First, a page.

In the past, PDC sputtered a lot in Lents, says Cora Potter, who served on the Lents urban renewal advisory committee until the agency disbanded it in a budget-cutting move. She faults the agency for its “herky-jerky stop-and-go, second-guess” approach. One example is the 92nd and Harold site, where PDC struck a deal with McNamara to develop the land before the project fizzled.

Now PDC has decided to pursue development on that site in more bite-sized pieces, Lam says.

The idea now is to “turn around” 92nd Avenue, and hope that starts to encourage other projects in the surrounding town center area, she says.

PDC isn’t giving up on the idea of landing a New Seasons-calibre grocer to replace the New Copper Penny night club on 92nd and Foster, which Lents activists cherish, and which could serve to spur other development. And recent talks with the nightclub owners suggest they’re more amenable to a grocery store deal than in the past, if the numbers work out, Lam says.

“They’ve opened up,” she says. “They agree with us that something like that could be the right project.”

Looking for investments

In the past, PDC didn’t have a “coherent strategy” in Lents, Sauvie says. “Urban renewal has been kind of this Christmas tree, where everybody puts their pet projects in it. It hasn’t had a logical approach.”

Sauvie, McNamara and former Lents Neighborhood Association Chairman Nick Christensen praised PDC’s efforts to focus its efforts in the new plan. The agency says it will prioritize its commercial real estate developments in two areas: 92nd and Foster and Foster and 67th. The latter area is where PDC also owns multiple properties, including one near where the Mercado project just broke ground. That complex is expected to attract several small Latino-themed businesses.

PDC’s new plan also showed it can collaborate better with other city bureaus, McNamara says. In the past, it was more PDC operating on its own, without getting buy-in from other bureaus, he says.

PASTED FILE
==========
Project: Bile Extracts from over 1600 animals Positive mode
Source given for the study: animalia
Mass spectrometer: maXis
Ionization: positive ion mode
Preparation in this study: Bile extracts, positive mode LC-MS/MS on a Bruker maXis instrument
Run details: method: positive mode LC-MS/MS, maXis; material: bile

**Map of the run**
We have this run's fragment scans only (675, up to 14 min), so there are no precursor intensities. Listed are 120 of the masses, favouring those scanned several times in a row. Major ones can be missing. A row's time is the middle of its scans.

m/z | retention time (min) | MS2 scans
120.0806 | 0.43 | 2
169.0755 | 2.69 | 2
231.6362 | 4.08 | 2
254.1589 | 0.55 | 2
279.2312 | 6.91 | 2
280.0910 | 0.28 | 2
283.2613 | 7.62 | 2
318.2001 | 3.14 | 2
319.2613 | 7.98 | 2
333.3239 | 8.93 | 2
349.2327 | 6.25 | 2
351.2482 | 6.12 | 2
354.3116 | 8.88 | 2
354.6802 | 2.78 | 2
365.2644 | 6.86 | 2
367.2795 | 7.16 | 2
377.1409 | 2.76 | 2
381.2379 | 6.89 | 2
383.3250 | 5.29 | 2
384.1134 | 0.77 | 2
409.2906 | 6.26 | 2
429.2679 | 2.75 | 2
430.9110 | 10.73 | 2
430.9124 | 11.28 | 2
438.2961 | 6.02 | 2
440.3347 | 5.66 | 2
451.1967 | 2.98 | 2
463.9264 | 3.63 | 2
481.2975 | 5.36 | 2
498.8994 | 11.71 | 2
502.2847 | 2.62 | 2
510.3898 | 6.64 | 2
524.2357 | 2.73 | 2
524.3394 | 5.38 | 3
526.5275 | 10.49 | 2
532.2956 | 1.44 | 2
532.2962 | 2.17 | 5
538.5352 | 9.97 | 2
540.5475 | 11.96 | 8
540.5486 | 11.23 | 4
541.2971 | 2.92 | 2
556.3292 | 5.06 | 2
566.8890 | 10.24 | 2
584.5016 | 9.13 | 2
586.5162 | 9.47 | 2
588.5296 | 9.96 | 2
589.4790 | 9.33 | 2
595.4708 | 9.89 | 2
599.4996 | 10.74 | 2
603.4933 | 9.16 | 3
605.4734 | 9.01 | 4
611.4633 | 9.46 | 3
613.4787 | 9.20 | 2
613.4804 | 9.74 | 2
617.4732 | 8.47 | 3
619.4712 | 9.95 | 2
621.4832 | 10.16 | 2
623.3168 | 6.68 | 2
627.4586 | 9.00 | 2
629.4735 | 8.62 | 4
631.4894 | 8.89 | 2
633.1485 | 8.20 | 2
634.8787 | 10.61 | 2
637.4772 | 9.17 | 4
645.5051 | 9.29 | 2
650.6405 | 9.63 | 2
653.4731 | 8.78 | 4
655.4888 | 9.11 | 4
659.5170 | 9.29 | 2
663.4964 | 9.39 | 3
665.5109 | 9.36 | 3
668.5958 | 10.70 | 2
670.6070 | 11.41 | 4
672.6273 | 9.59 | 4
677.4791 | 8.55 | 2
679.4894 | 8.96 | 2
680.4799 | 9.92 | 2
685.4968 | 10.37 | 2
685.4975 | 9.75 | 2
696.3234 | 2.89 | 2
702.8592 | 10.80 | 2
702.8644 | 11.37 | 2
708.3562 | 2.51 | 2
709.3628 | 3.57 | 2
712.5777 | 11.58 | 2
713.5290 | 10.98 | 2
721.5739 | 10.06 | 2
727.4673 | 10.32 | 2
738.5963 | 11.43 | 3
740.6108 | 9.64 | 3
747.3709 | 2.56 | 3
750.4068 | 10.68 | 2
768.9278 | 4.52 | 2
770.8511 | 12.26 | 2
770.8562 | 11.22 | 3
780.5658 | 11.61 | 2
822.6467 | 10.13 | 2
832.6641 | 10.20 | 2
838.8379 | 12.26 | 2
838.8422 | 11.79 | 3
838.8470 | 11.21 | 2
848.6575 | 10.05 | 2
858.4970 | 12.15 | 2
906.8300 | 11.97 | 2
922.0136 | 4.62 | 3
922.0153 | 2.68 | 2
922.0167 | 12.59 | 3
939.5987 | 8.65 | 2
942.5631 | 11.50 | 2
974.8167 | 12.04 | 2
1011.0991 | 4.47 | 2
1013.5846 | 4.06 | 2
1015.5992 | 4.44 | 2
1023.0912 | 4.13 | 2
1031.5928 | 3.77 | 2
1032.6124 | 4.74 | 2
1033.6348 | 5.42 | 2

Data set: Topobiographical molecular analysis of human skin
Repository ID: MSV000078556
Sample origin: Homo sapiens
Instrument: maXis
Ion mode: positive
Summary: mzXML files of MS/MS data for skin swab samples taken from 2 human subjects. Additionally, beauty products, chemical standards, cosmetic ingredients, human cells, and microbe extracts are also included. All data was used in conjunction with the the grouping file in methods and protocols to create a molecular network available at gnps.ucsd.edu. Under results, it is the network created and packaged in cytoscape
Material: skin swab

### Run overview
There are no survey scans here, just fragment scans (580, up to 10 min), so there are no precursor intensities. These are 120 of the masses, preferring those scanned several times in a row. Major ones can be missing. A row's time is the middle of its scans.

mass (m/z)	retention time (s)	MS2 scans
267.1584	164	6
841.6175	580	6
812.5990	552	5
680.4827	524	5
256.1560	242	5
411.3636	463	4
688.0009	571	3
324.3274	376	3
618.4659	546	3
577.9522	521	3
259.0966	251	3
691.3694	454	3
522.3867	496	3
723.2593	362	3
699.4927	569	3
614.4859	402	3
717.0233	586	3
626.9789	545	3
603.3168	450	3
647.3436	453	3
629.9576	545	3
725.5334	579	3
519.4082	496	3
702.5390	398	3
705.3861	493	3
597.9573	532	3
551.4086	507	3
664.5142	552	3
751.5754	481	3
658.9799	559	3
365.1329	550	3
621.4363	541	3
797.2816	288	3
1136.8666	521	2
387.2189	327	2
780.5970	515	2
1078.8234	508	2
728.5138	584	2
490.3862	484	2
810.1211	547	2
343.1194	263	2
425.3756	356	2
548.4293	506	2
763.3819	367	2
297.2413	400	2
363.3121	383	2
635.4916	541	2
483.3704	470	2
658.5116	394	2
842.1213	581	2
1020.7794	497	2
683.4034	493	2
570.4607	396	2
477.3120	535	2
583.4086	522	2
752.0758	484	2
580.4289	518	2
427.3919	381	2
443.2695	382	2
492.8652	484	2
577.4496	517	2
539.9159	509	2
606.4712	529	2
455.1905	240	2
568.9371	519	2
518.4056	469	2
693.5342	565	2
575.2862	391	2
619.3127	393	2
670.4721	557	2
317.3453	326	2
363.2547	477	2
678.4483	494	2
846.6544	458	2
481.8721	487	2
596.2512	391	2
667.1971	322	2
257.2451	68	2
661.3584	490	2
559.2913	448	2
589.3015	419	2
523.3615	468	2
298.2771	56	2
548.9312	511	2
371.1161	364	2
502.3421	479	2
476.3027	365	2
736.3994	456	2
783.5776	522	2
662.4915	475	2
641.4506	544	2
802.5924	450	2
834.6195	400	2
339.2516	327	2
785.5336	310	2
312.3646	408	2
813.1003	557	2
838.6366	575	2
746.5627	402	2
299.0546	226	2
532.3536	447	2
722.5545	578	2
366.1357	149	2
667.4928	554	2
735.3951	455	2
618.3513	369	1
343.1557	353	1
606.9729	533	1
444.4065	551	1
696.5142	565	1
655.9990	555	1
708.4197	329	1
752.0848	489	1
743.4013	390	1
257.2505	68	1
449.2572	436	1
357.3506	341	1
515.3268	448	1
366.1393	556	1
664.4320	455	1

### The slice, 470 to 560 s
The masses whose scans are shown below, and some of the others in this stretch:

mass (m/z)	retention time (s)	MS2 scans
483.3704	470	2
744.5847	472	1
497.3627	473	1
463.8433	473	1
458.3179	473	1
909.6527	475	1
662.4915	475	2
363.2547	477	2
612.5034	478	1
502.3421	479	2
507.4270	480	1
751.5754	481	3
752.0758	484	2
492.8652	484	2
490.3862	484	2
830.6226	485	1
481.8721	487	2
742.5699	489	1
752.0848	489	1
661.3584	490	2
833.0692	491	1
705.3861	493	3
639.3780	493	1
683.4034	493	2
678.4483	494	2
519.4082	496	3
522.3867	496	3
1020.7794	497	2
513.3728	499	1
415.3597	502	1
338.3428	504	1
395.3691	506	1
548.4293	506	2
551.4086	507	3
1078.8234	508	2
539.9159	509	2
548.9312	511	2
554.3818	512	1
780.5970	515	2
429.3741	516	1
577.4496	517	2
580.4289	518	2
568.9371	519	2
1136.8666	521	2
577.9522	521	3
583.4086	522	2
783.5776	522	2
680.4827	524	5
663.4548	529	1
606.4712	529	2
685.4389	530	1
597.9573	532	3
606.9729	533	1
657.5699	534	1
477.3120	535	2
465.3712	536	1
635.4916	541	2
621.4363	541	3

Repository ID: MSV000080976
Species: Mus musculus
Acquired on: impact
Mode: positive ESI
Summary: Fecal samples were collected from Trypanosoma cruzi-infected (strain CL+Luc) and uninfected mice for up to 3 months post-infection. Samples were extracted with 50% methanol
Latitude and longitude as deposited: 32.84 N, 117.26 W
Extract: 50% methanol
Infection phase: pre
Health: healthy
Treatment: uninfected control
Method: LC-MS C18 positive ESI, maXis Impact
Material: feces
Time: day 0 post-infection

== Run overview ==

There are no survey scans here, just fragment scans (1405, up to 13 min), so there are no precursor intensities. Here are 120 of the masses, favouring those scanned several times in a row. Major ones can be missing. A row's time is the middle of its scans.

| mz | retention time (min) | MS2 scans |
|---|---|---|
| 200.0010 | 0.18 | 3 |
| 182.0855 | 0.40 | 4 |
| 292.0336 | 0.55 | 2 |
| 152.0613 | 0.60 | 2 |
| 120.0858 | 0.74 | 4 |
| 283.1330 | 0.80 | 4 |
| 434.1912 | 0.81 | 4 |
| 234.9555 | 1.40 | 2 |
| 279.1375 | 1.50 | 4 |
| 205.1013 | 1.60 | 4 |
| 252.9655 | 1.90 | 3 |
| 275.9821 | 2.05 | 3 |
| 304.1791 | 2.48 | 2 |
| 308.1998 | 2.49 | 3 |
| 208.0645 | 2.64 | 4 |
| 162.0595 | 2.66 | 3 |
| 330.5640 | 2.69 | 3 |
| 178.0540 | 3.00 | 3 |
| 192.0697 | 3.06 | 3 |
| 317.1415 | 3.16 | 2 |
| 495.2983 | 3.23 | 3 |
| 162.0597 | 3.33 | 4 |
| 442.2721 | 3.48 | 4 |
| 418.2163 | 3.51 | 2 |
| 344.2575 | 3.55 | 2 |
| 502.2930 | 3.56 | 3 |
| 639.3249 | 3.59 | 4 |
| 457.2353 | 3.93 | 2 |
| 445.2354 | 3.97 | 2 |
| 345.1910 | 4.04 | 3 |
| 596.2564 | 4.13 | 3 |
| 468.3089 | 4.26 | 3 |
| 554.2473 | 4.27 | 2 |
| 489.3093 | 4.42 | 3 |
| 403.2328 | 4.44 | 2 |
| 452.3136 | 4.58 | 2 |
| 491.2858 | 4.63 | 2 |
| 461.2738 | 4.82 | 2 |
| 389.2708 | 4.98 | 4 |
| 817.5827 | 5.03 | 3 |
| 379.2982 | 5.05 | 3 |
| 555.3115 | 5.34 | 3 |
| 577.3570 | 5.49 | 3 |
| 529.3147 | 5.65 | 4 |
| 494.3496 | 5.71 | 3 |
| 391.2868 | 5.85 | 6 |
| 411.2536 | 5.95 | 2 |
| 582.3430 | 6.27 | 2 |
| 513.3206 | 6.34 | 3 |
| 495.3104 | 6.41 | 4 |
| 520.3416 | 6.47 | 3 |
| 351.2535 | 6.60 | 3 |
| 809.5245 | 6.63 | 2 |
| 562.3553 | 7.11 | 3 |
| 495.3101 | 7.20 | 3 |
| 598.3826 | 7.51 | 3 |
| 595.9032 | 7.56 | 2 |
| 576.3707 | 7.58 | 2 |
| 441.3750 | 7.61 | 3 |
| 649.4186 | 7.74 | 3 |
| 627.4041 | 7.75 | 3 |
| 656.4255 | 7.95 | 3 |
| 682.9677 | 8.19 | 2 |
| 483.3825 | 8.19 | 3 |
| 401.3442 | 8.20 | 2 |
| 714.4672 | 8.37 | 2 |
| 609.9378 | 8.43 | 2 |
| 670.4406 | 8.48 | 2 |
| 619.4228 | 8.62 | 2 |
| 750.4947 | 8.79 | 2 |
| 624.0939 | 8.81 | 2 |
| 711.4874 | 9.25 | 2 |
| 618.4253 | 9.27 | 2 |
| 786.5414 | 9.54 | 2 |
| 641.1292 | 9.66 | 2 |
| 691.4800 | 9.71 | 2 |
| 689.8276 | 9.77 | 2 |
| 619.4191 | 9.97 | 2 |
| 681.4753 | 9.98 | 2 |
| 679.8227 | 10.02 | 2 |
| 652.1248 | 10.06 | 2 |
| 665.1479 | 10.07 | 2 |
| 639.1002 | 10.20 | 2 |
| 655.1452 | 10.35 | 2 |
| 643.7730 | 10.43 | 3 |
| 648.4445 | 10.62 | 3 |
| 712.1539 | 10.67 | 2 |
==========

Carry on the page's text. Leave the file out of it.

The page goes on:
The new action plan recognizes that Portland Bureau of Transportation’s efforts to improve the sidewalks and streetscape of Foster, including a new bike lane and a “road diet” that reduces traffic lanes, will make more businesses want to locate there or spruce up their storefronts. And the action plan calls for working closely with the Bureau of Environmental Services on flood issues within the urban renewal district.

The city recently completed a 15-year effort to buy homes and restore the original Johnson Creek floodplain to avert the kind of floods that ravaged the area about once every 10 years. But many businesses along Foster are still subject to rare floods that might only come once per 100 years, and they are reluctant to put more into their properties if they are prone to be flooded out, Lam says. The action plan calls for the city to put forth a strategy for aiding companies in the 100-year floodplain.

The action plan calls for PDC to spend $25.7 million in the next five years on reshaping the two neighborhood centers; $6.7 million to aid businesses along commercial corridors in the area, $3.5 million to buttress the industrial and job-generating businesses in the district, and $9.1 million for affordable housing projects, to be handled by the Portland Housing Bureau.

That sends a message out to other property owners and investors in the Lents area, McNamara says.

“If you want to invest, now is probably the time,” he says.

Or, as PDC spokesman Shawn Uhlman puts it: “Now that we have this opportunity, let’s pounce.”